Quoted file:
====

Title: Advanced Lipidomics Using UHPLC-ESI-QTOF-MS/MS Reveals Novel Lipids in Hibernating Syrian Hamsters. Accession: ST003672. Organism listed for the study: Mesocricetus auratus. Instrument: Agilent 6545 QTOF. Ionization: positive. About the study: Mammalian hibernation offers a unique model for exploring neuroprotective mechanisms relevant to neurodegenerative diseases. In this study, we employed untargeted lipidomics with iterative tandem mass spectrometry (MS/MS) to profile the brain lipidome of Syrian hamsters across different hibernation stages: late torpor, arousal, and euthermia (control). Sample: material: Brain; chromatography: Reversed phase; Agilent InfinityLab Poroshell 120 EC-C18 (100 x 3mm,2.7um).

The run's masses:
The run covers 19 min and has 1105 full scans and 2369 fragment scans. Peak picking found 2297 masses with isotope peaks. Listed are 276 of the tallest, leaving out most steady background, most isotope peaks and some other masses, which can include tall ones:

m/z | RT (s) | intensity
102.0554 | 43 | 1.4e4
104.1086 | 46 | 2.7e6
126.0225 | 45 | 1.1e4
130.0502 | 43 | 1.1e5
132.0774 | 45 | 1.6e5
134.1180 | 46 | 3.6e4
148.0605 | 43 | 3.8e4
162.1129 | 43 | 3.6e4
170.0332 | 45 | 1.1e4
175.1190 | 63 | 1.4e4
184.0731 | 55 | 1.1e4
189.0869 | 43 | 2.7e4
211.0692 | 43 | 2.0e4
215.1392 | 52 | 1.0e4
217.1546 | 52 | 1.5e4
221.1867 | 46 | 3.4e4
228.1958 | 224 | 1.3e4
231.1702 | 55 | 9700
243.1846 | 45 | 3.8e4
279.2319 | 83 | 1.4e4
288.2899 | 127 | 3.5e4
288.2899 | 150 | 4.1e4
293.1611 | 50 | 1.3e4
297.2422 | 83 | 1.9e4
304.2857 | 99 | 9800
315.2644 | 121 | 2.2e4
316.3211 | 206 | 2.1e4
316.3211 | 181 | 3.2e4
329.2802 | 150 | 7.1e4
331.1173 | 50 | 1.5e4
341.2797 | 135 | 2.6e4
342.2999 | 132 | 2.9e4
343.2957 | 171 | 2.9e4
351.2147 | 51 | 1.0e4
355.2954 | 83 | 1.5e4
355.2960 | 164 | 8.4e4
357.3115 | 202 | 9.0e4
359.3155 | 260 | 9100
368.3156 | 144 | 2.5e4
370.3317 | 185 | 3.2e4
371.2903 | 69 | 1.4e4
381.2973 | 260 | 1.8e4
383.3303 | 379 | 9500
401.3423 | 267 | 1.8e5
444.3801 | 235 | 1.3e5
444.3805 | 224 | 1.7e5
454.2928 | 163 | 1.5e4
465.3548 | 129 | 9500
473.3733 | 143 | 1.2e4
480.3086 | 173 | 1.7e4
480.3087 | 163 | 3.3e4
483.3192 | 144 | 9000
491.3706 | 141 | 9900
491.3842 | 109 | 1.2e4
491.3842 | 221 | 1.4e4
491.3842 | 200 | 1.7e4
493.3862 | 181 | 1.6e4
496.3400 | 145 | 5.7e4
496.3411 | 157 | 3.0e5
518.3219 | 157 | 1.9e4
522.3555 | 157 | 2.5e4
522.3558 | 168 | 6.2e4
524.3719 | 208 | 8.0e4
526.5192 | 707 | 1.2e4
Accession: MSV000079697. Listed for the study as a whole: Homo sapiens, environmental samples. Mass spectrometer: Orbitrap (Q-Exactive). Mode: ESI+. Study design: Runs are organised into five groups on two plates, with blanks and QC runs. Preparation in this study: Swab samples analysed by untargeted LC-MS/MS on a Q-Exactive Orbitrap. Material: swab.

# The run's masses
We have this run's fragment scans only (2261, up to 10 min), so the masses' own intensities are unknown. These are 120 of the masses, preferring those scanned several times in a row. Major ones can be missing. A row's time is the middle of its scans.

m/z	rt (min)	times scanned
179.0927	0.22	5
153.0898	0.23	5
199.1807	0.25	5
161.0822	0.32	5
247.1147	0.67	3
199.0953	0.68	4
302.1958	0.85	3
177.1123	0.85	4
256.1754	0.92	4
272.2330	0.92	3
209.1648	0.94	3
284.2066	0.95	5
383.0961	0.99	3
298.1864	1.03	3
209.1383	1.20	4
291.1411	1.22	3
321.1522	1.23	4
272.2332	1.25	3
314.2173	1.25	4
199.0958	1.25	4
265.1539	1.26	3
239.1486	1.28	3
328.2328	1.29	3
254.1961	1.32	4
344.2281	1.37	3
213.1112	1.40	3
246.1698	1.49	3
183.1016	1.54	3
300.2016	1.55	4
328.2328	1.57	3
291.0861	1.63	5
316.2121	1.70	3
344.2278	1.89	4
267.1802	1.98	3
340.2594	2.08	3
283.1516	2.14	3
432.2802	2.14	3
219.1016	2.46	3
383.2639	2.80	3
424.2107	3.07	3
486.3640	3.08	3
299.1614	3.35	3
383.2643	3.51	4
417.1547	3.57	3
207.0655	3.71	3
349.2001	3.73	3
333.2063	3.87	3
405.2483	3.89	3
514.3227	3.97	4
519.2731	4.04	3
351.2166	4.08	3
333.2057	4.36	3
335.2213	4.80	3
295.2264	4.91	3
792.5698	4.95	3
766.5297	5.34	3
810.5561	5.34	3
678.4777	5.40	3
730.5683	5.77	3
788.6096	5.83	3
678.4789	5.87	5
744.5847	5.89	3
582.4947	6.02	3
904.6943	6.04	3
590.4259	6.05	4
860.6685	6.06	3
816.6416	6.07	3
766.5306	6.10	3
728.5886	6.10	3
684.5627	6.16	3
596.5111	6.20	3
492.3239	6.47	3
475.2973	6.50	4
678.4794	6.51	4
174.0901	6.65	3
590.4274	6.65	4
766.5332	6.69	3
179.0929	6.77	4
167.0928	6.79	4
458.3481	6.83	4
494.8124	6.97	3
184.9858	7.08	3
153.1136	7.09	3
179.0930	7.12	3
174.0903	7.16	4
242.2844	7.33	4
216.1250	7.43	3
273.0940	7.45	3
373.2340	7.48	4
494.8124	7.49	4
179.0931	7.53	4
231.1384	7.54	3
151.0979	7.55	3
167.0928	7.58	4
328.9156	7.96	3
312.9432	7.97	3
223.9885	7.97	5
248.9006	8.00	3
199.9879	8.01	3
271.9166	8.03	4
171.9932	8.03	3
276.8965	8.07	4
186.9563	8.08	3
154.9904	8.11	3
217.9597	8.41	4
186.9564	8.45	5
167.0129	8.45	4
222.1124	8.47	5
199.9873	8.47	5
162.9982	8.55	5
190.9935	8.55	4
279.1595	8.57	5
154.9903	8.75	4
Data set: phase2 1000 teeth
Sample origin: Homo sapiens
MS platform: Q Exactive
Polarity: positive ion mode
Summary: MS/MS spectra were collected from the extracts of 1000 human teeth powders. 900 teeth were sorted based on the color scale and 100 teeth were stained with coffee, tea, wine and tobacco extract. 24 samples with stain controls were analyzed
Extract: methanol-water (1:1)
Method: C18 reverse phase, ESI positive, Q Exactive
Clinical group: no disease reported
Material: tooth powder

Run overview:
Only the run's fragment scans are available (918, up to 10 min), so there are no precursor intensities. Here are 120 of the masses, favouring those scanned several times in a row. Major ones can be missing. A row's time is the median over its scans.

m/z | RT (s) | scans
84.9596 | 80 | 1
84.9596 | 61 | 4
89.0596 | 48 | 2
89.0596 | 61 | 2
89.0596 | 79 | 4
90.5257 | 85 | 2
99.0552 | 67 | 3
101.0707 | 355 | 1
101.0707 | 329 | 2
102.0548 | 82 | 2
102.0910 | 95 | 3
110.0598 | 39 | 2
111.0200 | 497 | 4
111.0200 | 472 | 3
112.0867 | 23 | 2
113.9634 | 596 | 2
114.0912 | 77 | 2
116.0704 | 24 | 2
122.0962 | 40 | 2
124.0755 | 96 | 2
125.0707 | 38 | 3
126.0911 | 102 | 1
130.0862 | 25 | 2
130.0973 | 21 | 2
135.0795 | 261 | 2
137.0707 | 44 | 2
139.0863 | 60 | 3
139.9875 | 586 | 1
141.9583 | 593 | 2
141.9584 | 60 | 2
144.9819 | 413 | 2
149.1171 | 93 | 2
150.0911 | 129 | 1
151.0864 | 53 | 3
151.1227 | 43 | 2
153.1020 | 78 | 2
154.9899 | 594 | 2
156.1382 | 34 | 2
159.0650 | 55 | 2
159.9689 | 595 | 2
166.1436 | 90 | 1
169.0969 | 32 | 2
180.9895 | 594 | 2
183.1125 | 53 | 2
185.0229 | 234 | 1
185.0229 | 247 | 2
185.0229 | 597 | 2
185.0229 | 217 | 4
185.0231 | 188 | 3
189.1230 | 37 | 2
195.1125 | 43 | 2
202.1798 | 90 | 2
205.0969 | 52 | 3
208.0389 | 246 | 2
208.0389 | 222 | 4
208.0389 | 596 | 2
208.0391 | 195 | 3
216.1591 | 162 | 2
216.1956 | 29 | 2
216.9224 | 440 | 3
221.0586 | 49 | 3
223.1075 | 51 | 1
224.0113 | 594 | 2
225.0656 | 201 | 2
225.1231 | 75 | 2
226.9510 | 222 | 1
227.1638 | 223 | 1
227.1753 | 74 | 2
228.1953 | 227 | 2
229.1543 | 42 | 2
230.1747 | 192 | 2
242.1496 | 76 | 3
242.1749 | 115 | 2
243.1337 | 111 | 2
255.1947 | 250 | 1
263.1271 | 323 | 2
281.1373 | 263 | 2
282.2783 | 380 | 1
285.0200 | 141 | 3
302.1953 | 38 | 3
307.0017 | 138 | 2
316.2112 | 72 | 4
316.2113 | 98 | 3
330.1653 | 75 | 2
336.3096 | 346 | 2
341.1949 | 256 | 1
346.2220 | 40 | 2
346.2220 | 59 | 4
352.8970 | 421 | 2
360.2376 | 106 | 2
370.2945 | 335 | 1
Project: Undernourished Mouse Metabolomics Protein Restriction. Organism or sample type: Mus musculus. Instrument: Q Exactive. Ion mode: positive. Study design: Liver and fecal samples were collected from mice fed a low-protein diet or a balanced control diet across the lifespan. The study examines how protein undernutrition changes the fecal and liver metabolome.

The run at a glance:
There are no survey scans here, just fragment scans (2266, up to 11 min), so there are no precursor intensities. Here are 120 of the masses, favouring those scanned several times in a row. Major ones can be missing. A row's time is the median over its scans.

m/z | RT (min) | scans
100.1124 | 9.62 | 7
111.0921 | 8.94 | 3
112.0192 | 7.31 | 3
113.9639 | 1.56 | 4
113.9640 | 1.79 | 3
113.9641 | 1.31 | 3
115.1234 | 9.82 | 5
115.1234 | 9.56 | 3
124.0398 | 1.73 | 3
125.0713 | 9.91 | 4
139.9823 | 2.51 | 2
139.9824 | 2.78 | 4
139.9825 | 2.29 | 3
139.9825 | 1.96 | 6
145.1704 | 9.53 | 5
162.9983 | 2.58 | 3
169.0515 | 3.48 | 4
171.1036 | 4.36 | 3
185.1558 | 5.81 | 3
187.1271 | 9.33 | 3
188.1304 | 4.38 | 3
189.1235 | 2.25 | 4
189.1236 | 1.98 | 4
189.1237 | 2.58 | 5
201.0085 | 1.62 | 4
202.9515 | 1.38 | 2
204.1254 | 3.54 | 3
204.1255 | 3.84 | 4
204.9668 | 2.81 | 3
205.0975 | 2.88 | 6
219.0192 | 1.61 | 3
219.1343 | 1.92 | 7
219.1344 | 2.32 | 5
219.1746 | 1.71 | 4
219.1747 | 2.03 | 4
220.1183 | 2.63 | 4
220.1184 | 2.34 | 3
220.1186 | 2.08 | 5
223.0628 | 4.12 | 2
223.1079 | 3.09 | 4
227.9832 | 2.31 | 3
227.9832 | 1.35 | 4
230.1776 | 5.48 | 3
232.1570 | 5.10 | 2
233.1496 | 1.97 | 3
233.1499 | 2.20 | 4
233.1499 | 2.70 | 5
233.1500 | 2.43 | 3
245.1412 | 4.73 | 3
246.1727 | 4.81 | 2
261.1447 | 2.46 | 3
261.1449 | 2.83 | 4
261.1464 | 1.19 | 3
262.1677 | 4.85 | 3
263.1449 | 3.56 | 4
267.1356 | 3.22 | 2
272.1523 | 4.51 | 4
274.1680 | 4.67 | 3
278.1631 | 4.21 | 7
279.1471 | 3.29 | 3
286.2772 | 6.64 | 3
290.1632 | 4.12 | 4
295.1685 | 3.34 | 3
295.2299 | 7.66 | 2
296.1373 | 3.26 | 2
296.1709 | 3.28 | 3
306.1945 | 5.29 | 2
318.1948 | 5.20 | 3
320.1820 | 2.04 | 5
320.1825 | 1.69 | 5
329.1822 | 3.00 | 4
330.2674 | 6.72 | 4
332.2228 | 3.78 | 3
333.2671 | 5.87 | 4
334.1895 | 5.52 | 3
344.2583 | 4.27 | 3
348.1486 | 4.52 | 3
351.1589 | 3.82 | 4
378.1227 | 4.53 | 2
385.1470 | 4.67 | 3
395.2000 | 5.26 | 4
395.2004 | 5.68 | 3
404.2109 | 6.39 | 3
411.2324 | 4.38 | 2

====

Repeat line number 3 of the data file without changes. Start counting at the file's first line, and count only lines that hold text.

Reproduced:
The run covers 19 min and has 1105 full scans and 2369 fragment scans. Peak picking found 2297 masses with isotope peaks. Listed are 276 of the tallest, leaving out most steady background, most isotope peaks and some other masses, which can include tall ones: